Aisea the mechanic

Aisea Vasu, left, examines a boat engine with the owner. Fibreglass boats are one of the most important, if not the only mode of trasportation, for villagers in remote areas. Picture: SUPPLIED

AISEA Vasu today travels the length and breadth of Viti Levu fixing cars, trucks, tractors and outboard engines.

He has certainly come a long way from Komo Village, Lau, where his father was a teacher.

Learning the finer points of vehicle engines and what makes them tick has taken him to some of the country’s biggest resorts and today provides a means to put food on the table.

“From Komo my dad was transferred to Navukailagi District School then to Gau Secondary School and then St John’s College, Levuka,” the 35-year-old said.

“After I completed high school, I enrolled at CATD (Centre for Appropriate Technology Development) Nadave and studied automotive engineering for two years from 2005 to 2006.

“After I graduated in 2007, I sent my applications around and was lucky to be given the job of mechanic at Plantation Island Resort in Malolo.

“It was a new experience because I was working in Malolo which was a new environment and I was far away from home.

“I was missing my parents and tried to stay disciplined as it was my first job.

“I put all my effort and time into my work.

“My work at Plantation was repairing anything and everything that had an engine – the tractor, digger, ten-wheeler truck, outboard engine, you name it.”

Mr Vasu worked at the resort from 2007 to 2016.

“Working in a resort is challenging. There are many ups and downs, friends come and go, but I managed to make friends with some guests which was good.

“I left Plantation in 2016 after I got a better offer from Warwick Resort in Korolevu.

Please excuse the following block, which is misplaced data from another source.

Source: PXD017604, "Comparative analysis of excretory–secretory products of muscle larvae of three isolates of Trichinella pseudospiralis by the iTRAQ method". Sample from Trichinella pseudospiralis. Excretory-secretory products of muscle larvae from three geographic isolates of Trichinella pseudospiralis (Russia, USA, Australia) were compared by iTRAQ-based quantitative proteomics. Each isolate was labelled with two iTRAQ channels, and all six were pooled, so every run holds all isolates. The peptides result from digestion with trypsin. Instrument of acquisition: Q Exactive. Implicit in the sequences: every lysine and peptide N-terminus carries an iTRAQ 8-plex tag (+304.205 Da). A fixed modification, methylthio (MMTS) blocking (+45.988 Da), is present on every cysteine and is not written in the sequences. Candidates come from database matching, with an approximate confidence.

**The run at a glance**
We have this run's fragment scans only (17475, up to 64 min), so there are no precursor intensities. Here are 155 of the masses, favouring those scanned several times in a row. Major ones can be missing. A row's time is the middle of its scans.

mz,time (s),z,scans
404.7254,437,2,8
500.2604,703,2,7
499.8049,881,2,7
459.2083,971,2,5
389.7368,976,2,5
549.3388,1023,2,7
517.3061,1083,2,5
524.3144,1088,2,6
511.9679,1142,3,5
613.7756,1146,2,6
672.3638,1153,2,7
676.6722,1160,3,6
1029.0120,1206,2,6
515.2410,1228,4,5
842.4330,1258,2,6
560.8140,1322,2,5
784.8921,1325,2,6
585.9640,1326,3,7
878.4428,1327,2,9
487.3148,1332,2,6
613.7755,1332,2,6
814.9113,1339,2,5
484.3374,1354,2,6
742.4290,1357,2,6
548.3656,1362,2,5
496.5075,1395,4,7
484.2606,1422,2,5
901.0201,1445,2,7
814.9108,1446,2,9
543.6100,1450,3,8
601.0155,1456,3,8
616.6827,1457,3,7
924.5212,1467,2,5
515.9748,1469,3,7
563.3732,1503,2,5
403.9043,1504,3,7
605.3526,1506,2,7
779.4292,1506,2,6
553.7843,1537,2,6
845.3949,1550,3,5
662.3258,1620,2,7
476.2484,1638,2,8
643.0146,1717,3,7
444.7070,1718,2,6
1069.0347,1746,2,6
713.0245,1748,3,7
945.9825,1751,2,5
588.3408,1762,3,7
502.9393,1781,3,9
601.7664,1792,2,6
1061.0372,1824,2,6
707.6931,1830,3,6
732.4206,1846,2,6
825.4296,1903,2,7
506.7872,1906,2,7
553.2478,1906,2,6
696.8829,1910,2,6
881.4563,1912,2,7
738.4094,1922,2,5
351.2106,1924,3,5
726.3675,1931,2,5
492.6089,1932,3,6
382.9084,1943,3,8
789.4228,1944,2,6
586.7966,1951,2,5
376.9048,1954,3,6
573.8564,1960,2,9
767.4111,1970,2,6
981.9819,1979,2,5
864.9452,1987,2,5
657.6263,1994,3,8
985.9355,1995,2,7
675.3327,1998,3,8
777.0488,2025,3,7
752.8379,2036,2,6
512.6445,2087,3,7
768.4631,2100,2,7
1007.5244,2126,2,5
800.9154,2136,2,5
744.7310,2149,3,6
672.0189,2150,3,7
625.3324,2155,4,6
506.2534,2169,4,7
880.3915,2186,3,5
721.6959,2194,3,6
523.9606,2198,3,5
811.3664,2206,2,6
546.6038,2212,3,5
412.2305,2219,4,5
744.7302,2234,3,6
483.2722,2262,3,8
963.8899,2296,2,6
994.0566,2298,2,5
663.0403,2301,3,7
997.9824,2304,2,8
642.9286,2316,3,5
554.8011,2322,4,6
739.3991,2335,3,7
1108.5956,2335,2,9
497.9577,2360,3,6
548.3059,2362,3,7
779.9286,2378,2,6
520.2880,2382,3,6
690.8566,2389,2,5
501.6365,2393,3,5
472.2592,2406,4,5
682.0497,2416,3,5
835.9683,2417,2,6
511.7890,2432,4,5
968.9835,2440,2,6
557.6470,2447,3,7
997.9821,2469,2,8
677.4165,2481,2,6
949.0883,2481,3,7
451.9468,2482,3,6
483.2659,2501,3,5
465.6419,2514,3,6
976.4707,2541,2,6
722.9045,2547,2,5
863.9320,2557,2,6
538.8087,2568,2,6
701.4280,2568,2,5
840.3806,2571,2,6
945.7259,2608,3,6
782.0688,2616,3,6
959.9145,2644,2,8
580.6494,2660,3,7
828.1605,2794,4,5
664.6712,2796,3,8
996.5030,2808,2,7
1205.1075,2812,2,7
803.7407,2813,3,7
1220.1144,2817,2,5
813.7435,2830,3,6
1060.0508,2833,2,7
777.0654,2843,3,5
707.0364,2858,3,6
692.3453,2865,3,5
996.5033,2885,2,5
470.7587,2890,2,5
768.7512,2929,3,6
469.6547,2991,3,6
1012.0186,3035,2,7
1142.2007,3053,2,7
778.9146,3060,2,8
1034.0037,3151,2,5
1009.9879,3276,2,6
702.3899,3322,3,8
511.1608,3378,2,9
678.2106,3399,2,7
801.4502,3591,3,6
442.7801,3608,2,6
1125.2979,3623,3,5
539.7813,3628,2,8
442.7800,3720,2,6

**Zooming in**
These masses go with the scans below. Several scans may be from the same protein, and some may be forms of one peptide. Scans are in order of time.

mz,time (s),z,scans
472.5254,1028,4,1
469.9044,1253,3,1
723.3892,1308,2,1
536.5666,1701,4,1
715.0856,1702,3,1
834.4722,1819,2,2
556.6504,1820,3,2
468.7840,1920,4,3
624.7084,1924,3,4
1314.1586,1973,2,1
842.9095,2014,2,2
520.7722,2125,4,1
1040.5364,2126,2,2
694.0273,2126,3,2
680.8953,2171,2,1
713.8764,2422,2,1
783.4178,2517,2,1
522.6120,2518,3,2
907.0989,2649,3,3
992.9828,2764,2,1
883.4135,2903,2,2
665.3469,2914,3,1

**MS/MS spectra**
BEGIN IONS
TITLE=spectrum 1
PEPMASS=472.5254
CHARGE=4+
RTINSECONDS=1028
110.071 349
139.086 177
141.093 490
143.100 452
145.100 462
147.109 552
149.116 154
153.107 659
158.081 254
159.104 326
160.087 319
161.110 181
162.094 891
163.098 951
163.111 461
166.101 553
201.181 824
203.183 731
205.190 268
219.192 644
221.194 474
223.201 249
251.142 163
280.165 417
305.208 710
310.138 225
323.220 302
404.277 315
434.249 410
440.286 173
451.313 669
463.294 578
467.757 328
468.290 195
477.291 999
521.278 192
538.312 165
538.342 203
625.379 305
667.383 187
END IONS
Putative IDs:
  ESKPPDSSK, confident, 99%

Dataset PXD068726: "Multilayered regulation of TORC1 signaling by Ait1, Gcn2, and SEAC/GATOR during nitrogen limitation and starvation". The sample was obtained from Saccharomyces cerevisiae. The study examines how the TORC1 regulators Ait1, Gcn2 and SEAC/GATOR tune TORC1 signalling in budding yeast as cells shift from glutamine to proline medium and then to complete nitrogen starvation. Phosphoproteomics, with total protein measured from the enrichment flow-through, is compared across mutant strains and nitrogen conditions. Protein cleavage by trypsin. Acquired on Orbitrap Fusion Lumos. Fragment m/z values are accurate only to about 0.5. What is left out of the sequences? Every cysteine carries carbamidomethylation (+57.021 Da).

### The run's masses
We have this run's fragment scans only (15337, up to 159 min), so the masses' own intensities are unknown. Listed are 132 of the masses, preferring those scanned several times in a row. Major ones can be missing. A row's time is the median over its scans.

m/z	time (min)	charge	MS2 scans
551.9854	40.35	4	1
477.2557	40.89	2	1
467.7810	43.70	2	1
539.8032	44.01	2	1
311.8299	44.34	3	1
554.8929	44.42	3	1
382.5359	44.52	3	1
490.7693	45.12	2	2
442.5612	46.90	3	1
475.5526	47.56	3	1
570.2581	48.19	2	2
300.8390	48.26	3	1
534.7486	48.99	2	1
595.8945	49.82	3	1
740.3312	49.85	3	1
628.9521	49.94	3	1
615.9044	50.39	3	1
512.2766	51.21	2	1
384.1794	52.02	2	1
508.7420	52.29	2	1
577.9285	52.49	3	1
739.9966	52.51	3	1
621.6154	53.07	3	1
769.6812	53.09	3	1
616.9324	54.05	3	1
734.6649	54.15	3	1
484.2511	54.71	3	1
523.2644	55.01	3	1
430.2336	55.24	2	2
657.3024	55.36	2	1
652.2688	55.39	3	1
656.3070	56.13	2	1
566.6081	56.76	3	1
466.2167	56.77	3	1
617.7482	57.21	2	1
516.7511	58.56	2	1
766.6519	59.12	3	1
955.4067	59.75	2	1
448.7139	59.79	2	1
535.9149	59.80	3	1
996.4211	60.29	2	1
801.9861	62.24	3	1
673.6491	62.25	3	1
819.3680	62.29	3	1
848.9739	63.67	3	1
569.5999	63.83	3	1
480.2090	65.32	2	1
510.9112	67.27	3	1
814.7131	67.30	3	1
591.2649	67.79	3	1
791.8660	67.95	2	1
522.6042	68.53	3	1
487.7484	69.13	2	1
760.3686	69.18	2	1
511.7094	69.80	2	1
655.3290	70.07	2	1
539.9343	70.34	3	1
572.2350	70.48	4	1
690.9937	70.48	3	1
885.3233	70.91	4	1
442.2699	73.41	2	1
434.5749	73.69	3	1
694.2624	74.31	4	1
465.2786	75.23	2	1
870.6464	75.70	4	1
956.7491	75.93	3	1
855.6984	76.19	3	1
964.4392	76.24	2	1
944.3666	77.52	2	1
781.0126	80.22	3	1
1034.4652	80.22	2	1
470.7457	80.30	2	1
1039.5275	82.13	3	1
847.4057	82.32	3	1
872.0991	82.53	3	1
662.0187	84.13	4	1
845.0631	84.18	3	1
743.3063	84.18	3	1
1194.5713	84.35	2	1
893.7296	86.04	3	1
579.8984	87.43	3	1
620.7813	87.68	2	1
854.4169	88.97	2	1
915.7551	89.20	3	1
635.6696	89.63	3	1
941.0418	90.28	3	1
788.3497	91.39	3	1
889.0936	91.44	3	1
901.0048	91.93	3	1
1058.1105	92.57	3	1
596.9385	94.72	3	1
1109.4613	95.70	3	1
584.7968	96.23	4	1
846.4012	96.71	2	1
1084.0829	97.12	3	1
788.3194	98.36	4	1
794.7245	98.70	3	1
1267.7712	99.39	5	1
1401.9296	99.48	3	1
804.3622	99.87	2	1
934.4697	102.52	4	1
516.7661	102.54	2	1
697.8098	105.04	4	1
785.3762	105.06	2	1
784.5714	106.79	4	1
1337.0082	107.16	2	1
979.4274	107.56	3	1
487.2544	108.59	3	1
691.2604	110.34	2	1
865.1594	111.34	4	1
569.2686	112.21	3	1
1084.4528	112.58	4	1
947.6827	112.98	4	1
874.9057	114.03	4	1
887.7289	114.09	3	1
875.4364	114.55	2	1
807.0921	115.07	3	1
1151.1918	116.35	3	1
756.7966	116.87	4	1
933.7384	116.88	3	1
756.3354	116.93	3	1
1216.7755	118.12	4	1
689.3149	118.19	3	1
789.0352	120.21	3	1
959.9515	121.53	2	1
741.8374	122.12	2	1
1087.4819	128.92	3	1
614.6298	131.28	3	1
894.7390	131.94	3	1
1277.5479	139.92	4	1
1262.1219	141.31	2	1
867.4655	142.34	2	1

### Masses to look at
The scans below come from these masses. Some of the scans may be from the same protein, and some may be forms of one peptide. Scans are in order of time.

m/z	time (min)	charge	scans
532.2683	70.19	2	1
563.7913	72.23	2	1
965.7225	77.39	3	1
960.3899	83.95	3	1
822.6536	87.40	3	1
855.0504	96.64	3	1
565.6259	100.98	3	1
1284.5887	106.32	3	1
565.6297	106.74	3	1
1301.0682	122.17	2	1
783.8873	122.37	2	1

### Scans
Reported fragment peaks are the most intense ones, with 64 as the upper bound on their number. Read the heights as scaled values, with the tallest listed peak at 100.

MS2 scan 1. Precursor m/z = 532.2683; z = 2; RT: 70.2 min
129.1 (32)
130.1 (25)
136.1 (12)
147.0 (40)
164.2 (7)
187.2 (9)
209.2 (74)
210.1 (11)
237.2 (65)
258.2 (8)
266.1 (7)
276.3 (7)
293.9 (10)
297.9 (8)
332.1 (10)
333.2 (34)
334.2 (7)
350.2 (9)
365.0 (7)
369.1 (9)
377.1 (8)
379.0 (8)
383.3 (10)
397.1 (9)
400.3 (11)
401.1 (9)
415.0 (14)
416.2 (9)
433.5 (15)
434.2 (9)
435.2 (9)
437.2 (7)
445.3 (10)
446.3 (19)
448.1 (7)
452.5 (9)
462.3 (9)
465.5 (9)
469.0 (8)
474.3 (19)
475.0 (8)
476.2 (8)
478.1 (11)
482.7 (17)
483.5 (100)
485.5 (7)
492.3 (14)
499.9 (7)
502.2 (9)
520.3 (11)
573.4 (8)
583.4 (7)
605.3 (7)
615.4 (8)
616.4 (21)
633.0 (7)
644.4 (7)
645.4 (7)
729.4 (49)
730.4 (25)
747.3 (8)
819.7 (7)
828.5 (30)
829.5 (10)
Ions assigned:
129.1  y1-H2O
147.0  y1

“When I started at the Warwick, it was easy for me to mingle with staff and heads of departments because of my experience at Plantation.

“I really enjoyed the job too because it was in Korolevu and I could sometimes spend the weekend at my parents’ place in Namadi.”

When COVID-19 hit and borders were closed, Warwick Resort, like most others, had to scale down operations and staff were sent home.

“I was one of the unlucky ones and when I reached home I was lost because I never believed that one day the hotels in Fiji would be closed.

“After a few weeks at home, I began to think about how I could use my skills and experience as a mechanic to provide for my family. “I posted on my Facebook page that I was available to repair trucks, outboard engines, tractors, diggers and cars.”

Mr Vasu said the response he received was overwhelming.

“I got calls from all the four corners of Viti Levu and I always made sure I was able to do the work and that my prices were reasonable.”

Mr Vasu said he was thinking of setting up his own workshop at home and try to create jobs for some of the youths in his area.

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